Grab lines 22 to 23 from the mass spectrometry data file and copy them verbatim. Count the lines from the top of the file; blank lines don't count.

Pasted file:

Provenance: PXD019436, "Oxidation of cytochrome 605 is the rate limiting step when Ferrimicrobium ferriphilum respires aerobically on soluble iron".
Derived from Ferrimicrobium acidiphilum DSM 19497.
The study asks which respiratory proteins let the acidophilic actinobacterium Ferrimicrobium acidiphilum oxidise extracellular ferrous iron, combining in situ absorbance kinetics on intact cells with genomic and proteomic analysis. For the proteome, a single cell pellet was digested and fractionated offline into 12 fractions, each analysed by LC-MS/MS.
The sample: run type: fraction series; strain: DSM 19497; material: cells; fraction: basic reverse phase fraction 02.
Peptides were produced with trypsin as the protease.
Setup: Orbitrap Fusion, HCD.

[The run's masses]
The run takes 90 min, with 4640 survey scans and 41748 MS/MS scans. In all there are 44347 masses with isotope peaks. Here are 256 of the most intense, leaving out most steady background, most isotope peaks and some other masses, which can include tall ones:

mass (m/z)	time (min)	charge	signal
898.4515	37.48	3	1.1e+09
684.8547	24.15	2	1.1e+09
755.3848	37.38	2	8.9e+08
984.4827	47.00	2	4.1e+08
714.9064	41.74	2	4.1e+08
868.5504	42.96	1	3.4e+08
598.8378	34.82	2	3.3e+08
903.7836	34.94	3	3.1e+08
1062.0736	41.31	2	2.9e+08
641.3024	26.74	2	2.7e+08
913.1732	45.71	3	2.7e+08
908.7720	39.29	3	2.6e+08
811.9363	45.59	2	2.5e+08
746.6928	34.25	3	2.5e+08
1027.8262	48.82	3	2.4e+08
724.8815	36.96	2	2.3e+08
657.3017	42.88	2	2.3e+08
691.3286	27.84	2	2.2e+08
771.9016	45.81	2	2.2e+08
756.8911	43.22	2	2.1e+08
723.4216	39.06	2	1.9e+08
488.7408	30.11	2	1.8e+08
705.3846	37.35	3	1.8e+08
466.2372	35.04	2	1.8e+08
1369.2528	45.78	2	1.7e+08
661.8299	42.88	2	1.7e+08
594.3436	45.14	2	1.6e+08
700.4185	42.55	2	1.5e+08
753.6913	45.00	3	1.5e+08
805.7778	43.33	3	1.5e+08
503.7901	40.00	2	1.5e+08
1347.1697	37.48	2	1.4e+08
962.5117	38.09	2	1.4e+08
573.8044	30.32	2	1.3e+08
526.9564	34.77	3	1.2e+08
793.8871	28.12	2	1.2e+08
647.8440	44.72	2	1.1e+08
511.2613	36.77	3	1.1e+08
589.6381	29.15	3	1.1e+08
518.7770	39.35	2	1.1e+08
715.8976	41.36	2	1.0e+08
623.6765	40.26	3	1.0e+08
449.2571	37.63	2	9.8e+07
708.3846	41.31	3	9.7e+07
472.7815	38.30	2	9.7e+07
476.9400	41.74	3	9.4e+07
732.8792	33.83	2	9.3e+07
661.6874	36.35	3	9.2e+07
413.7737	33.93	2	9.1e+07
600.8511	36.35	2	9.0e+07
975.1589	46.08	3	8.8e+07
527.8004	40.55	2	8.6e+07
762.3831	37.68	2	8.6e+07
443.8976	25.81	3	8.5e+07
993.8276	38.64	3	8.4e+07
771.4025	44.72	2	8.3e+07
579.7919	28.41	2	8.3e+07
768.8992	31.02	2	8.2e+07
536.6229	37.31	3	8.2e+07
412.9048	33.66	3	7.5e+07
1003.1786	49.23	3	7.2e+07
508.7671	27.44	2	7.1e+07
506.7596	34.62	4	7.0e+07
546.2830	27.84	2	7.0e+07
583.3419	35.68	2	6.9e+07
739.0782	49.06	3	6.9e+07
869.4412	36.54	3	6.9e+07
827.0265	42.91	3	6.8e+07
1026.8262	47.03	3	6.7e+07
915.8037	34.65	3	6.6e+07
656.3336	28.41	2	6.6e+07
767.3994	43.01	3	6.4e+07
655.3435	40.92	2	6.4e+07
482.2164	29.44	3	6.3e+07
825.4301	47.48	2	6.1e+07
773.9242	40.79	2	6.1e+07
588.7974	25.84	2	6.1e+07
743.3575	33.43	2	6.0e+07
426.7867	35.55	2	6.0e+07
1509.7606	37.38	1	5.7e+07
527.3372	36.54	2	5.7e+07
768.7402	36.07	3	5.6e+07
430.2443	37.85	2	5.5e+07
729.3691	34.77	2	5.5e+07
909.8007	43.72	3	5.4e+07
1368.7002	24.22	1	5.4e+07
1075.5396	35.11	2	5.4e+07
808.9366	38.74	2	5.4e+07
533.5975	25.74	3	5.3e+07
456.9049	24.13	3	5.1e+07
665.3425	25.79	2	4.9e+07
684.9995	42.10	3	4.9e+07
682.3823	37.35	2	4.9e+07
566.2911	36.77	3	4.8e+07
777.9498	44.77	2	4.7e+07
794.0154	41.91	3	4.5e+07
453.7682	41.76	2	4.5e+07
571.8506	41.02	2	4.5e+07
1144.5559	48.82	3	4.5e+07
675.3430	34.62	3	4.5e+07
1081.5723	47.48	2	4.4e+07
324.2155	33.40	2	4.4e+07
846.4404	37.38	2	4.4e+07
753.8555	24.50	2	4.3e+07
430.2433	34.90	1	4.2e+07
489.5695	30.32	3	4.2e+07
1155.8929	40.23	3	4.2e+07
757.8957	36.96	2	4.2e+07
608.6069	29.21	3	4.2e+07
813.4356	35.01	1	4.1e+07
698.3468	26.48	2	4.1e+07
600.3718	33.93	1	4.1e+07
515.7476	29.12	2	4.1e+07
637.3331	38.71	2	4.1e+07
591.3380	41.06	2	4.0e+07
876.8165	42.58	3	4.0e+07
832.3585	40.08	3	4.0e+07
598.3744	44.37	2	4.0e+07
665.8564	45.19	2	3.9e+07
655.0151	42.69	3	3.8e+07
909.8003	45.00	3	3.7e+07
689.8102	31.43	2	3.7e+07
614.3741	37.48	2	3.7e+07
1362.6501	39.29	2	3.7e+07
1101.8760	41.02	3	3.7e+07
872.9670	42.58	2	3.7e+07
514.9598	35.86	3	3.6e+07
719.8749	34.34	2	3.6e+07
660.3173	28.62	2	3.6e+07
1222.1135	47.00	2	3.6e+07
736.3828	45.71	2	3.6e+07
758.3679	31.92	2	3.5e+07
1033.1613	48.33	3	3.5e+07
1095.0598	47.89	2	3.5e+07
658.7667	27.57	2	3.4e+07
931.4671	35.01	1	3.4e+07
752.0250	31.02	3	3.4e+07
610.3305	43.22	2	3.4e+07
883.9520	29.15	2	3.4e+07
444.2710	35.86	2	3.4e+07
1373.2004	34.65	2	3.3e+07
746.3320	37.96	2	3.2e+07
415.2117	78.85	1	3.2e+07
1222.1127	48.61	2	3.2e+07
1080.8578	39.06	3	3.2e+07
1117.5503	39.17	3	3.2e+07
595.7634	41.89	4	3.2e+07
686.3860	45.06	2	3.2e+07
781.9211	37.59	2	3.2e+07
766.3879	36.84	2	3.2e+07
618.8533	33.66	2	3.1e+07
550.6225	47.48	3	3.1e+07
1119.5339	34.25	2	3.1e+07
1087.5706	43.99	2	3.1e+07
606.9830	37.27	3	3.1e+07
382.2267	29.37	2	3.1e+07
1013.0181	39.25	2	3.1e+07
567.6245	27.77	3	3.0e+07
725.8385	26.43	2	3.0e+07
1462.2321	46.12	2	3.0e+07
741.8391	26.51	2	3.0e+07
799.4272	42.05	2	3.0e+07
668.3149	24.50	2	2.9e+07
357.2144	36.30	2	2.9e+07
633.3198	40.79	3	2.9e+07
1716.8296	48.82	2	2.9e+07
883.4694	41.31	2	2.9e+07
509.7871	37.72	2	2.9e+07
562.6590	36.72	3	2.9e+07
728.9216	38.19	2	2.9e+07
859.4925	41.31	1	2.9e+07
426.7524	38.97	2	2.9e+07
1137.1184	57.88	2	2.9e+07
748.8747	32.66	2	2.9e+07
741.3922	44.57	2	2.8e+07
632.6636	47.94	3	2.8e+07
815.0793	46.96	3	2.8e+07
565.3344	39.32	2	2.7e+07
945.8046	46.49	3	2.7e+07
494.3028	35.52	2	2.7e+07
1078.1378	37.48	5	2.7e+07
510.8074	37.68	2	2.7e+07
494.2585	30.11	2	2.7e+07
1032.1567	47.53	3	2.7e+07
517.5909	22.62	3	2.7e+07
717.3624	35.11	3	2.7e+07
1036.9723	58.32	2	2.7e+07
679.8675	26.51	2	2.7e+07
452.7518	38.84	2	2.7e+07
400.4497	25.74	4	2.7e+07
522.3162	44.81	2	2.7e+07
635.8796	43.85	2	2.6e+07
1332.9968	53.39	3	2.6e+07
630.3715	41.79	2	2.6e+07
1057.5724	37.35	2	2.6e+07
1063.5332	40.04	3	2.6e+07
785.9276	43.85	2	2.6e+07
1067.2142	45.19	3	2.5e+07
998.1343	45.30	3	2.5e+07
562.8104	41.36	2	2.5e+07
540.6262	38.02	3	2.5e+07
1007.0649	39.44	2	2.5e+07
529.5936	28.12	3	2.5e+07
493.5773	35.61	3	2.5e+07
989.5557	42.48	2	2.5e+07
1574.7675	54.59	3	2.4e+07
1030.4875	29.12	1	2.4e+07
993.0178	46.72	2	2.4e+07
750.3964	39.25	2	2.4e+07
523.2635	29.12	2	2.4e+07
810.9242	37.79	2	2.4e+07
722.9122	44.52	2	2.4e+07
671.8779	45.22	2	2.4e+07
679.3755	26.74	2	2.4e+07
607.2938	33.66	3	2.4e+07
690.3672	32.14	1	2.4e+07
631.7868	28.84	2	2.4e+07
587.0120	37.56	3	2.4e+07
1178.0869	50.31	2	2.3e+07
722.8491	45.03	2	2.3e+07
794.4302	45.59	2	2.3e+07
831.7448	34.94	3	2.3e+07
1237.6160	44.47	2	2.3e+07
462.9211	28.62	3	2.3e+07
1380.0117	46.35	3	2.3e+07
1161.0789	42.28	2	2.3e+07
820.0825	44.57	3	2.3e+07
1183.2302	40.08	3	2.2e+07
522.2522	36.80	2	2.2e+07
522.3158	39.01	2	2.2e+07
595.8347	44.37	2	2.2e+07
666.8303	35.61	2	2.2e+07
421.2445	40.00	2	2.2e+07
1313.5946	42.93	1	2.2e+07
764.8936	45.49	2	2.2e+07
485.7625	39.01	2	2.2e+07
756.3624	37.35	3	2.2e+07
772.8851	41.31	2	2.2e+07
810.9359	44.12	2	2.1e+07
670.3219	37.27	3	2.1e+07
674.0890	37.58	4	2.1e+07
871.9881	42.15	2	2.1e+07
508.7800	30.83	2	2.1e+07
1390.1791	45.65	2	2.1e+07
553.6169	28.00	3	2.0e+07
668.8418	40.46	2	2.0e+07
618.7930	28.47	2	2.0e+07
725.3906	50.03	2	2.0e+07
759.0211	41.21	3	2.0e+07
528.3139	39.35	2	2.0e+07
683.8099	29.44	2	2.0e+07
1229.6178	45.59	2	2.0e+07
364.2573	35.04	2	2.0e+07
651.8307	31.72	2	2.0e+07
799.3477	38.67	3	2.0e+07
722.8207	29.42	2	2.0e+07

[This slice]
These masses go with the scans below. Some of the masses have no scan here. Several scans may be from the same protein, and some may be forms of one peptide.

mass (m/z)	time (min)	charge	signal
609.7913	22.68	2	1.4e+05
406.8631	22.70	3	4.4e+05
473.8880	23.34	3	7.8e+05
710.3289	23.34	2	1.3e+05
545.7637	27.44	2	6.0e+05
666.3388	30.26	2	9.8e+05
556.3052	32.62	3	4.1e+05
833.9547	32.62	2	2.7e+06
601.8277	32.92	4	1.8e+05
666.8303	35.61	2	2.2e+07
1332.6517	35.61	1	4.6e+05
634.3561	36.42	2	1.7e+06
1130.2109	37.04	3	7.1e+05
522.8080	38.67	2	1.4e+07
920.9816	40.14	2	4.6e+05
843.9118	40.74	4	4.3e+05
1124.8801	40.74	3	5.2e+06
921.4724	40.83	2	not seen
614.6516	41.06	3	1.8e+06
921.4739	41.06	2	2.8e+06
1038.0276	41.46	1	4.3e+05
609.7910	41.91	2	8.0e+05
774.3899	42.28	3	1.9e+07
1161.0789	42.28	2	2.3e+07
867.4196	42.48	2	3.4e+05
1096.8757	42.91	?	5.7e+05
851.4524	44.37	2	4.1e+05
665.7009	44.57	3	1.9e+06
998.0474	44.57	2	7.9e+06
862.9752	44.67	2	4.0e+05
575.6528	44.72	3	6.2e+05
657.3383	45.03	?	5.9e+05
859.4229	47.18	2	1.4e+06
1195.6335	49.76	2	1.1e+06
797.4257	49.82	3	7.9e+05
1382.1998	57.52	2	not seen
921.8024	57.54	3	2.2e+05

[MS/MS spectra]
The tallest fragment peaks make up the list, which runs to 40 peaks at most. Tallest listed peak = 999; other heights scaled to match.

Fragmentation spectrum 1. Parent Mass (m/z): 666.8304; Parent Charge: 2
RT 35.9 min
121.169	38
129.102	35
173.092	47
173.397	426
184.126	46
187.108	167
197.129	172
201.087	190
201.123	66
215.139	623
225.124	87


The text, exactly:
811.9363	45.59	2	2.5e+08
746.6928	34.25	3	2.5e+08